As an aspiring drummer myself, I discerned a heady elegance and sense of danger to the collective call and response Baker's rhythmic orchestrations triggered, and a Mozart-like logic to Ginger's drum parts, not unlike the sensual sense of inevitability bassist James Jamerson conferred upon all of those chart-topping Motown arrangements, wherein you could not imagine one note more, nor one note less.  Baker and Jamerson were great improvisers, with readily identifiable sound signatures, whose every response rang true—played it as they felt it, played it like they'd written it.  

And much as Detroit's heady jazz paladins of the recording studio made the sound of those Motown classics resonate with a certain Biblical certitude, rather than being too smart for the room, Cream struck a remarkable balance between the rock song-form and jazz/blues improvisation, juxtaposing elegant pop craftsmanship with a spontaneous sense of power and intellect, taking unsuspecting audiences and radio programmers of the mid-1960s by storm.

For this nascent hipster, drawn as I was both as a listener and a participatory aspirant to all of the instruments in what came to be known as the power trio, Ginger Baker, Jack Bruce and Eric Clapton defined my expanded expectation of what the drums, the bass guitar, and the electric guitar were capable of—without truly comprehending how comprehensively they had captivated my imagination.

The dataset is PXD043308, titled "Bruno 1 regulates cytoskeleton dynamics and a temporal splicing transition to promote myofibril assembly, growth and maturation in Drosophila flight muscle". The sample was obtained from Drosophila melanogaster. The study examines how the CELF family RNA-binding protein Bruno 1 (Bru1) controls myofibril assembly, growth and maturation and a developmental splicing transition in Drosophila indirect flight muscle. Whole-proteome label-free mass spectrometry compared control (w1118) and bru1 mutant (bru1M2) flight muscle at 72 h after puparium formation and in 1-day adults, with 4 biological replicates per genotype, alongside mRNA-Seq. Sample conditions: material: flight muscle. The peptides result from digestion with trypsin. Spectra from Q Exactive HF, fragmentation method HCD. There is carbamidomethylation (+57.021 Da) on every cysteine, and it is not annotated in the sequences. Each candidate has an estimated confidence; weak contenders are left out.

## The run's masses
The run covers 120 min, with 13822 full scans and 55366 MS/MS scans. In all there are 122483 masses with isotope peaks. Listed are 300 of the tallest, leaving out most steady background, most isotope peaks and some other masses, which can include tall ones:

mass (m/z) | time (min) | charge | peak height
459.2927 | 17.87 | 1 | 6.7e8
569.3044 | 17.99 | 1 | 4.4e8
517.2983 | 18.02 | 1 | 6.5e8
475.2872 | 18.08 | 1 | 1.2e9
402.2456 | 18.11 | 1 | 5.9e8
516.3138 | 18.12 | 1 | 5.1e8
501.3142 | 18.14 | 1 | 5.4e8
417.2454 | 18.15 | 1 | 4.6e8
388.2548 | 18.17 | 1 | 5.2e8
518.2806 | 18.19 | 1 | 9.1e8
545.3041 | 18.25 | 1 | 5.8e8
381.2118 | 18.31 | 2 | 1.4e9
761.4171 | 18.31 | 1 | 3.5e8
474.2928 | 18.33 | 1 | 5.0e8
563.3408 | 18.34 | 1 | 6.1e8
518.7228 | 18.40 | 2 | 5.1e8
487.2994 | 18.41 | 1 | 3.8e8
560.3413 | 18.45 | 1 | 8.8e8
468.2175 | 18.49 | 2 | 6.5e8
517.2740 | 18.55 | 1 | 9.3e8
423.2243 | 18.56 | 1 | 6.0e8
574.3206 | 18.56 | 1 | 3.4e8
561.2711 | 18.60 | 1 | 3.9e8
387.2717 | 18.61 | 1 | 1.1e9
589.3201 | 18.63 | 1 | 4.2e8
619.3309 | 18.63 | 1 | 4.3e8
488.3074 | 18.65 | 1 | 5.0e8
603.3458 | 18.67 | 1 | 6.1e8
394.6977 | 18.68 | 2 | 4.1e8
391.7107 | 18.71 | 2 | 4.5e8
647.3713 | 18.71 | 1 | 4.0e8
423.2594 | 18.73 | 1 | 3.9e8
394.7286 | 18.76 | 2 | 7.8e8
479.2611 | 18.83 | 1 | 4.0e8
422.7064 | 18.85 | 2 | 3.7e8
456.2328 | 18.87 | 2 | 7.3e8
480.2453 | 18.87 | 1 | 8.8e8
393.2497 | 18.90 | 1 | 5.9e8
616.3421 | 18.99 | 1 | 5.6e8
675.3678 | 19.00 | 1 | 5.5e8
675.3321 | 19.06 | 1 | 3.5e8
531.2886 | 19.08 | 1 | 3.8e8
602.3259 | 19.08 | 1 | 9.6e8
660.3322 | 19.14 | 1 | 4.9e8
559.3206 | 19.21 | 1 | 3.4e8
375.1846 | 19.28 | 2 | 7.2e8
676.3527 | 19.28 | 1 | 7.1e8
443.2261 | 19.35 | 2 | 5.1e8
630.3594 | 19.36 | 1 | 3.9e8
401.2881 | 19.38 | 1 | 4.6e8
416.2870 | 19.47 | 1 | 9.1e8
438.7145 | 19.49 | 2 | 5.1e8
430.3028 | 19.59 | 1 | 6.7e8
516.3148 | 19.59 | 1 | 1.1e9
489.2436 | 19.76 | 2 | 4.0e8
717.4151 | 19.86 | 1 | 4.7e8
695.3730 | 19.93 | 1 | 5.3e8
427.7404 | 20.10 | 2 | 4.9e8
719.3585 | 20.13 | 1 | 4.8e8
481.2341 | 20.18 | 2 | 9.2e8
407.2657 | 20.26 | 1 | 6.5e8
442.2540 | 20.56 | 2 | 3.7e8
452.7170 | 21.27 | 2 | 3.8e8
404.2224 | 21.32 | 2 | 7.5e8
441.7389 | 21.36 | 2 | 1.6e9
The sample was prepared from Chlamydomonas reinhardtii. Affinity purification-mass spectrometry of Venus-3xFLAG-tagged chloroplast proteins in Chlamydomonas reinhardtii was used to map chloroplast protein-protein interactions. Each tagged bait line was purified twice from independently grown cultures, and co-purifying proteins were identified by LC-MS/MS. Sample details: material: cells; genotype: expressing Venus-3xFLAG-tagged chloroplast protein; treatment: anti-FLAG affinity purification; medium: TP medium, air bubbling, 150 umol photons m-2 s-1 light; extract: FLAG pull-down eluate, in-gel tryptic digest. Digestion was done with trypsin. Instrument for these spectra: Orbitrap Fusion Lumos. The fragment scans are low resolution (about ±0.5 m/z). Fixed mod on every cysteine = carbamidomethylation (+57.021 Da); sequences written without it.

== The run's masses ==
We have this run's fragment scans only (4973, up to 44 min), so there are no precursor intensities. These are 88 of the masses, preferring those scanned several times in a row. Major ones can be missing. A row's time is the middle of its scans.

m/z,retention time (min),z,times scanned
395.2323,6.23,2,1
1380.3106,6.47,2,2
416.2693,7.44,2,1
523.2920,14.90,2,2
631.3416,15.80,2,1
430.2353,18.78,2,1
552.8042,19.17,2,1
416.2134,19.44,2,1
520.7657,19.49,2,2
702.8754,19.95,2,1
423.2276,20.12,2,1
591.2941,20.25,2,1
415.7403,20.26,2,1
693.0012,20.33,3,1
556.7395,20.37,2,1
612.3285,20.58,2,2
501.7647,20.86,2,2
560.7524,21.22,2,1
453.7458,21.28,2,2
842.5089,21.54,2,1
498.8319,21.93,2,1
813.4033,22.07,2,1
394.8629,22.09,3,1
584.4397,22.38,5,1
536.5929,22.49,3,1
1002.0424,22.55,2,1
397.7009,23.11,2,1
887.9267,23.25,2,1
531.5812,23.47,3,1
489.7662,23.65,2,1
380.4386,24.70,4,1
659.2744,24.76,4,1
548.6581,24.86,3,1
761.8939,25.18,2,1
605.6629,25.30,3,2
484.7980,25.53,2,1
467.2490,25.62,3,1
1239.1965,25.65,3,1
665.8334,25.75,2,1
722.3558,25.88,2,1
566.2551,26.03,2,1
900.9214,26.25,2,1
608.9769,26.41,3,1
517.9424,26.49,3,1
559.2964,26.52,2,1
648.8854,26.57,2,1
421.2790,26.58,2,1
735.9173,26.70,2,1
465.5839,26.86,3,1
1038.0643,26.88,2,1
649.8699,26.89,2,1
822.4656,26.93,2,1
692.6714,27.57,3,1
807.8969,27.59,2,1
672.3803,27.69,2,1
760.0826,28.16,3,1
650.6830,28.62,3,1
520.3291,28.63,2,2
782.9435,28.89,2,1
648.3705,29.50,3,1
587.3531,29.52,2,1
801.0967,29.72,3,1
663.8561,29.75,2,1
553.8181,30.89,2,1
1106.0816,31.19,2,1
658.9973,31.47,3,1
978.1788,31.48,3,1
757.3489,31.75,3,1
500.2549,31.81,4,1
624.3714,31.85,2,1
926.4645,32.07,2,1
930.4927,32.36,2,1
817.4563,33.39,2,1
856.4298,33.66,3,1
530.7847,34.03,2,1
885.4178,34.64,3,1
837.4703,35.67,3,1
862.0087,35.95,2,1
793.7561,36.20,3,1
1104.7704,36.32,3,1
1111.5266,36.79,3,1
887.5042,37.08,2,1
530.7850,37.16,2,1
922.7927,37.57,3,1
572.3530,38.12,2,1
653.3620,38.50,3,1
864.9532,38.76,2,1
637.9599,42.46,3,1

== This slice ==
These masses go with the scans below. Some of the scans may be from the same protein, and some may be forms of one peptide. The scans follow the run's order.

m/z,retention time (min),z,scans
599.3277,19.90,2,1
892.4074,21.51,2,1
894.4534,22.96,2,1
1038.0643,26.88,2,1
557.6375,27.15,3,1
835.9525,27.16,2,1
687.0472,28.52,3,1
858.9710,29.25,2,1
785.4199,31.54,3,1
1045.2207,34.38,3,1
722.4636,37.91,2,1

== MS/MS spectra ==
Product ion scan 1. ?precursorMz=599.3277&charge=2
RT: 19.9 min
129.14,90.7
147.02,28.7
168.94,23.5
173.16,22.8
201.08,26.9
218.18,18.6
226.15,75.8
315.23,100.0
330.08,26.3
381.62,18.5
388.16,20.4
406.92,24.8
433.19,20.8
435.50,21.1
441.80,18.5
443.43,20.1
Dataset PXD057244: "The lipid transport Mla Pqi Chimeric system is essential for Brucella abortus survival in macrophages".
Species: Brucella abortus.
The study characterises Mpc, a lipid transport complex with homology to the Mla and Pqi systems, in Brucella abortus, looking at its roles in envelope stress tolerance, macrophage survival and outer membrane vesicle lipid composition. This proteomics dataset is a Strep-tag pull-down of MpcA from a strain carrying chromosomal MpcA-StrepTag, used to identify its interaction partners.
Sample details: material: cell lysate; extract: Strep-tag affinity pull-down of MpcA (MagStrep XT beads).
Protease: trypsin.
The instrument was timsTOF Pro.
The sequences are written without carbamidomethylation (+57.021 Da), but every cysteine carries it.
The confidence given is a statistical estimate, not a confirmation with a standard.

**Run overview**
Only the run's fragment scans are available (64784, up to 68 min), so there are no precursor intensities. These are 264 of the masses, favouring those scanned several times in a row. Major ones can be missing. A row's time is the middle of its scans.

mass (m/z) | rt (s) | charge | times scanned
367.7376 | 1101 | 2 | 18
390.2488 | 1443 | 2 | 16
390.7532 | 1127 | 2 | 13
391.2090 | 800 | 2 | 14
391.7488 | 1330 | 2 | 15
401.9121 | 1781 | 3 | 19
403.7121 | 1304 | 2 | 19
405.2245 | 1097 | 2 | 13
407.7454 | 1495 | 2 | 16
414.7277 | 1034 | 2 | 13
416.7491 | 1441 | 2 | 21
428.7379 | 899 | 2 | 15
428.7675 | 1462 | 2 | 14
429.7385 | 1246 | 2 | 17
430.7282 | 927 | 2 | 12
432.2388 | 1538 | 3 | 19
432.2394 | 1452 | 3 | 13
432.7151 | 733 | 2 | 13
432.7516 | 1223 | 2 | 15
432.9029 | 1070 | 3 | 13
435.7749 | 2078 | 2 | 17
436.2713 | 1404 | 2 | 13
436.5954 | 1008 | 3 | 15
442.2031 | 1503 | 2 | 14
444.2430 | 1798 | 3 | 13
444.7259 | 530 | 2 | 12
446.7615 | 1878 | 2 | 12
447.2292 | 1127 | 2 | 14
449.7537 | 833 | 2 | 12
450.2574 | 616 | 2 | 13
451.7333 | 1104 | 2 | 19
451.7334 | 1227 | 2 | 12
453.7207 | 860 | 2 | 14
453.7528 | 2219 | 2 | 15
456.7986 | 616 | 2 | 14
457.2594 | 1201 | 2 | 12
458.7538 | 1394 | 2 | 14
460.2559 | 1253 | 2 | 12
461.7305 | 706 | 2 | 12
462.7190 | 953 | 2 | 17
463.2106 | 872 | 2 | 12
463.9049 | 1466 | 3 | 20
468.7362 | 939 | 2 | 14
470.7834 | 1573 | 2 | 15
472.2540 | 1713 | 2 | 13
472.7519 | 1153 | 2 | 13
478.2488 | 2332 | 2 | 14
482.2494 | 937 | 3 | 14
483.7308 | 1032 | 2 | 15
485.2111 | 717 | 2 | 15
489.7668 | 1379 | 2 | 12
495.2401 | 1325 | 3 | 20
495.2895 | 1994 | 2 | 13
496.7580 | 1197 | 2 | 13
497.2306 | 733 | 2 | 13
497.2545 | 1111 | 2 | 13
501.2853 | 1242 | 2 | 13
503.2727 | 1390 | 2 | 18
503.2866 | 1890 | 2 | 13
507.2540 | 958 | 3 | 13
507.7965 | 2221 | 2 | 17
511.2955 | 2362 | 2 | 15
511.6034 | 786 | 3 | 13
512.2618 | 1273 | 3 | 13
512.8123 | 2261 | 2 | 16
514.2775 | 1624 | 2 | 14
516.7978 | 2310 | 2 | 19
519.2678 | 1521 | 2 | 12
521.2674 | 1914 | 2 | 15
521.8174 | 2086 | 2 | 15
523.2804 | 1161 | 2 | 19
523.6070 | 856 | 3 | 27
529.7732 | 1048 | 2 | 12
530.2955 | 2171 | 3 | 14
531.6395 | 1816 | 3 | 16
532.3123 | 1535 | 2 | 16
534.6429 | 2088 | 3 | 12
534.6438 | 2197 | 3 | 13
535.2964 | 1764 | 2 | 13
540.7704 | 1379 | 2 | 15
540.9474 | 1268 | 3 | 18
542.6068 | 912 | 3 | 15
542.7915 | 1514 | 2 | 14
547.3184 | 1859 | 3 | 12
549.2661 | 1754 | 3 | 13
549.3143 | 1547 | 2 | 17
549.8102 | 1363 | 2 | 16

Or, for that matter, how they straddled the sundry creative tributaries of American music, igniting as they did a lifetime's passion for modern jazz (initially through my Road To Damascus discovery of John Coltrane, Miles Davis, Charlie Christian, Thelonious Monk, Sonny Rollins, Art Blakey, Clifford Brown, Max Roach, Charlie Parker, Dizzy Gillespie, Bud Powell, Charles Mingus, Eric Dolphy, Booker Little, Ornette Coleman, Don Cherry, Cecil Taylor, Duke Ellington, Count Basie and Louis Armstrong, let alone such blues icons as Robert Johnson, T-Bone Walker, Muddy Waters, B.B. King, Albert King, Freddy King, Otis Rush and Buddy Guy), all the while triggering an intermittent pursuit of my own elusive drum, bass and guitar playing muse, let alone an unbridled passion for musical instruments and high end audio—which continues to this day. As a cautionary tale, all I can say is…be careful what you wish for, fellow Pilgrims.